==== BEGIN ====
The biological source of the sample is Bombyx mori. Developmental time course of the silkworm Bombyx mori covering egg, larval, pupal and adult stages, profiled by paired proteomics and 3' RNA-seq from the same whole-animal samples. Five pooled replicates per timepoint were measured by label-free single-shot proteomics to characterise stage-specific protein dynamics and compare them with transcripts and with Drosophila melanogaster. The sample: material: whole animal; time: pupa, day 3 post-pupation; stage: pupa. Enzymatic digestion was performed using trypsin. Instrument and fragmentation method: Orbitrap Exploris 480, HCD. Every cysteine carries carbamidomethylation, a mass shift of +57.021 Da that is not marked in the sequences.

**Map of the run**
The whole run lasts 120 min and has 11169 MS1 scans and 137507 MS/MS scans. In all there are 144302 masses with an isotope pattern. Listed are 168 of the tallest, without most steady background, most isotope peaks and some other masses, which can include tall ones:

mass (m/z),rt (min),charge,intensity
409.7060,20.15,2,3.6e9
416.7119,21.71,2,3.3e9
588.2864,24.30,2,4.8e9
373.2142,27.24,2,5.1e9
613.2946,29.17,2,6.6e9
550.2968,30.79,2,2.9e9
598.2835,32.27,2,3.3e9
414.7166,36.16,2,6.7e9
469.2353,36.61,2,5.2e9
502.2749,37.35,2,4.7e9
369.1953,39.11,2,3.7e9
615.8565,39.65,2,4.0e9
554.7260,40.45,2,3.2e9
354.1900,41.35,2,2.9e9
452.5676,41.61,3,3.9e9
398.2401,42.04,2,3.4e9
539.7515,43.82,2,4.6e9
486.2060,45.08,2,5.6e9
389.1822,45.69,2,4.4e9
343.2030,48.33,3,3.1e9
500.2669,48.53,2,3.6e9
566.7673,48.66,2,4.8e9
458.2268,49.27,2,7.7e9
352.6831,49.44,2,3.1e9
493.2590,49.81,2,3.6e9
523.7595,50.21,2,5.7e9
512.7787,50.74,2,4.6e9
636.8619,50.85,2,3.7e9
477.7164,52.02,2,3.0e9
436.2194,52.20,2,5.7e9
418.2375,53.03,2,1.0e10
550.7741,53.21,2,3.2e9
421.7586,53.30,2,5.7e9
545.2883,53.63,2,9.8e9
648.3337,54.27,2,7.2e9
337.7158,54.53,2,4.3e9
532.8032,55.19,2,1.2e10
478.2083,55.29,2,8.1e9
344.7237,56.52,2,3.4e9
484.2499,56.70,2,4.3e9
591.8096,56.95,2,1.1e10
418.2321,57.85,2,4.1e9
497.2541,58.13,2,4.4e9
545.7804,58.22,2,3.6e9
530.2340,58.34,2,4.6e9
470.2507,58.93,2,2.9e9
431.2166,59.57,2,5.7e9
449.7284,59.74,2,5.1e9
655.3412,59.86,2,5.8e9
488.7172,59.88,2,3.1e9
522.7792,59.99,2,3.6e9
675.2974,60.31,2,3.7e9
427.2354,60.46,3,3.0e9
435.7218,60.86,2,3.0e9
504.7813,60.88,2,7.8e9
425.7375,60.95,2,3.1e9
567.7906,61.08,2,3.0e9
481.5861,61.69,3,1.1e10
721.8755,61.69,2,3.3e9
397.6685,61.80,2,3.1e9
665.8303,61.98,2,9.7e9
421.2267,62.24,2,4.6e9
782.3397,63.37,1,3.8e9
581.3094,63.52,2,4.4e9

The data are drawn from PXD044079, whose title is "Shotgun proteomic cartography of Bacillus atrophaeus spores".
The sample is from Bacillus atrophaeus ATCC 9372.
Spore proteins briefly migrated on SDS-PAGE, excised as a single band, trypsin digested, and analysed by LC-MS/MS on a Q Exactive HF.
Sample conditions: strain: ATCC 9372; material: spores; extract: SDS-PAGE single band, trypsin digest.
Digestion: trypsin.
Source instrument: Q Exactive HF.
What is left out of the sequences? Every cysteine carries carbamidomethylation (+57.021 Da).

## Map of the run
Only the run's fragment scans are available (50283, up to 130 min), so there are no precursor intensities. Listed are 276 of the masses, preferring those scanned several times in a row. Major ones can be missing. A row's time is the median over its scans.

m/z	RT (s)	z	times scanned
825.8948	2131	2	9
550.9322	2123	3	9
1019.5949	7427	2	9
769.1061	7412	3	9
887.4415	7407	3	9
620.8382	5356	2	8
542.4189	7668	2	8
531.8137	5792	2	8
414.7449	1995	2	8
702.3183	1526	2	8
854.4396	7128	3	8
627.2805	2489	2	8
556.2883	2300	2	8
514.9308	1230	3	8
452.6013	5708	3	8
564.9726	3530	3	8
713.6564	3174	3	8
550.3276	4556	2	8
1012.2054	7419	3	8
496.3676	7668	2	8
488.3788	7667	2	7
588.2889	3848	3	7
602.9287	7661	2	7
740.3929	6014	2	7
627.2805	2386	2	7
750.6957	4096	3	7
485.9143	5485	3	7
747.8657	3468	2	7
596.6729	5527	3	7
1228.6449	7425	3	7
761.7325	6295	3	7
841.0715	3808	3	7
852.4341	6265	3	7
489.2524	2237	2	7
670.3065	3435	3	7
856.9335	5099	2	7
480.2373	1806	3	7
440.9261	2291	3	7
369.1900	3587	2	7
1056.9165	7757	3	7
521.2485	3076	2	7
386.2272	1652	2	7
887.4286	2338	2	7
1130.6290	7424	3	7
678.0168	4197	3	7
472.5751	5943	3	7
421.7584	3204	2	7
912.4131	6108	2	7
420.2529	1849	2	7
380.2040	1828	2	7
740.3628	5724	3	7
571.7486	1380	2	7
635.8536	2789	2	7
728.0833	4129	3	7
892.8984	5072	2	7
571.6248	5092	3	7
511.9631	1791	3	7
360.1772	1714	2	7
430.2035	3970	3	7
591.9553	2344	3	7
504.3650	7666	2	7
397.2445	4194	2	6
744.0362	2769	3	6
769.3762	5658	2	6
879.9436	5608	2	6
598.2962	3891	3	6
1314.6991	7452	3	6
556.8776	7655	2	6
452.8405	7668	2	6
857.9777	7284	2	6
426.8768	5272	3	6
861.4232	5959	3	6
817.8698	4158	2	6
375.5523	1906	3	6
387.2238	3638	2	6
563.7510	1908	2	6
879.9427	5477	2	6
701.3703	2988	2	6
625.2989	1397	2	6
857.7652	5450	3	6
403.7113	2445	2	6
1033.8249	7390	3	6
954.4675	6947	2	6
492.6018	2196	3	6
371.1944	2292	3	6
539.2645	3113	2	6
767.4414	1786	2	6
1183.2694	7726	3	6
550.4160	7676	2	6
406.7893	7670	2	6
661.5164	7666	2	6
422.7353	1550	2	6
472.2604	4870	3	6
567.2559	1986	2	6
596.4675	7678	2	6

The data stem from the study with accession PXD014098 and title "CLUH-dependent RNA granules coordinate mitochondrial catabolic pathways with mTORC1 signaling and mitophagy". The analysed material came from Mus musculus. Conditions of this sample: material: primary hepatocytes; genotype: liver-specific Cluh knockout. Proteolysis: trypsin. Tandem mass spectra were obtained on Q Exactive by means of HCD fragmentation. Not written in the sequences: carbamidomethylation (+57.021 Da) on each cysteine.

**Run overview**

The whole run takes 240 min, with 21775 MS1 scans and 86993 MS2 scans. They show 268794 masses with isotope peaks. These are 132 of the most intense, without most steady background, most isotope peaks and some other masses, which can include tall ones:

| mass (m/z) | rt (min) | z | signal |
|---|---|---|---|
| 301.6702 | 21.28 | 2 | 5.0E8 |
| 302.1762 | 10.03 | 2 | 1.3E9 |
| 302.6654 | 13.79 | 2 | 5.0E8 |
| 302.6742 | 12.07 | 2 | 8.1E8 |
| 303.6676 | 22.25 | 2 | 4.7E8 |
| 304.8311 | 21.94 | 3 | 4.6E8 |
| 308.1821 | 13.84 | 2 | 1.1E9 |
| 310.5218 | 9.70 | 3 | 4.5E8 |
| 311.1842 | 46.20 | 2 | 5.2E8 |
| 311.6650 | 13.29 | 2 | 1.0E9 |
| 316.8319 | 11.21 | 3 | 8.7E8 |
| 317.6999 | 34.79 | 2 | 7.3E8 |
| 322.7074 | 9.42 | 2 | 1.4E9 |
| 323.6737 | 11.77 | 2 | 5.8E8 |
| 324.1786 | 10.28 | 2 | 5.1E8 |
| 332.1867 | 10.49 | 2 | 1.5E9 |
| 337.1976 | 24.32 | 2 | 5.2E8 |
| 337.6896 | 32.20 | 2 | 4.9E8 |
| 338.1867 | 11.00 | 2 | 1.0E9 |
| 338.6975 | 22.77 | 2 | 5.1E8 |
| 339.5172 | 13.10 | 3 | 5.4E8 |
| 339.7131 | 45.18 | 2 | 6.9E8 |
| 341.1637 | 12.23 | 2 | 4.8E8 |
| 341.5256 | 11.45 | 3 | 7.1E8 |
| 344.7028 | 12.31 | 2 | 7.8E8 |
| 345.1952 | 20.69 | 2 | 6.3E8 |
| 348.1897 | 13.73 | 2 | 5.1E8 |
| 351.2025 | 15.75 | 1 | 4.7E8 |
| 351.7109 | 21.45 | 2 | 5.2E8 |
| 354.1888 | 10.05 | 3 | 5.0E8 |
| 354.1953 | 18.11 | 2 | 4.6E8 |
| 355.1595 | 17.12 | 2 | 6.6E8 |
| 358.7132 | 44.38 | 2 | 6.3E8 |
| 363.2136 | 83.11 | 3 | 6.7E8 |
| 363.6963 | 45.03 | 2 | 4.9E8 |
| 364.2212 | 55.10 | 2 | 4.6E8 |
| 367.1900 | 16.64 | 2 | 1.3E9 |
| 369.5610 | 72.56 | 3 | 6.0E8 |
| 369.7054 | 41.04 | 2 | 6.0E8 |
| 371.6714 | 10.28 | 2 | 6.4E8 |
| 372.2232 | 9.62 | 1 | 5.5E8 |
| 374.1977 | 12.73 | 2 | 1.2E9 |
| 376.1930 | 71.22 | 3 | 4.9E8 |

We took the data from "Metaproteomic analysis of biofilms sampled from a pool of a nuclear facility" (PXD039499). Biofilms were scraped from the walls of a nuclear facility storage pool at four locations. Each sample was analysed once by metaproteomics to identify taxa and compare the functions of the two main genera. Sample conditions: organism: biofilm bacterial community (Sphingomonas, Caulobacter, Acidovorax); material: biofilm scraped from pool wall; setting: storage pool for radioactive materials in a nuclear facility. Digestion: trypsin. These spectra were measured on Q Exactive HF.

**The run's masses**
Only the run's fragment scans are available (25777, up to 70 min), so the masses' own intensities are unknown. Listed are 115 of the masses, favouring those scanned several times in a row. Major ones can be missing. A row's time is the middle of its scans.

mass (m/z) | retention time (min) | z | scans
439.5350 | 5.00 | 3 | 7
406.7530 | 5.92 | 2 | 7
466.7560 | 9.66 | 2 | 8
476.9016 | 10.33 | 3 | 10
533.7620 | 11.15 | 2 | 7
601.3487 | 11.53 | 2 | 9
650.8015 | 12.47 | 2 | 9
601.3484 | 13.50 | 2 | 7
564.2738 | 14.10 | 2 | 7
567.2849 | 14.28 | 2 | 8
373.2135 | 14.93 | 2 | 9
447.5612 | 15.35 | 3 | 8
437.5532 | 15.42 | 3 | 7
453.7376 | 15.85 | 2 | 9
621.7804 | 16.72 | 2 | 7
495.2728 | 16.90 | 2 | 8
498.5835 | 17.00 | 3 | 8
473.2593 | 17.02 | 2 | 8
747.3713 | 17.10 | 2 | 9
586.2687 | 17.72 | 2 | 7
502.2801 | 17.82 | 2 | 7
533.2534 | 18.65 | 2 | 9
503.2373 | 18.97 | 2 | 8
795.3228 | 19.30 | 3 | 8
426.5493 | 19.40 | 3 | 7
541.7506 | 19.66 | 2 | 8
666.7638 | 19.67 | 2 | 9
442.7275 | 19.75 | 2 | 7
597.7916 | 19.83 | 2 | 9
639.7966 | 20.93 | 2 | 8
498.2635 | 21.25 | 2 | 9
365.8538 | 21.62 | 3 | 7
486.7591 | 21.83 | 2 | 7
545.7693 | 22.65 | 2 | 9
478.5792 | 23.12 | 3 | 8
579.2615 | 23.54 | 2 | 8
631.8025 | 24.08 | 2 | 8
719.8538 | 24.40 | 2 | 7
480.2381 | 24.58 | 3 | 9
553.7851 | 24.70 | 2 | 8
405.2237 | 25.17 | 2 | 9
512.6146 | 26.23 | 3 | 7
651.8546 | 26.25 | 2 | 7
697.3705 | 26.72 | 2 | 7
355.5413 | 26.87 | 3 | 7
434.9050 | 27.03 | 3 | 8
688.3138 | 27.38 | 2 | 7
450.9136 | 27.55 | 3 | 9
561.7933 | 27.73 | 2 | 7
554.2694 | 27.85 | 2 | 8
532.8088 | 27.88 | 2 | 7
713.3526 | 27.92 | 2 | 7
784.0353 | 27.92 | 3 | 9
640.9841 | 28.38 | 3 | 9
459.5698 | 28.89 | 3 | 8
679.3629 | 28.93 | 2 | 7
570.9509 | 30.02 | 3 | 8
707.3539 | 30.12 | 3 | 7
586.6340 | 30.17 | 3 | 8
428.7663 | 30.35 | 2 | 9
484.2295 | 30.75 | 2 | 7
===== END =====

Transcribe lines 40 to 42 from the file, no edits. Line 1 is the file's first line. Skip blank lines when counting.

337.7158,54.53,2,4.3e9
532.8032,55.19,2,1.2e10
478.2083,55.29,2,8.1e9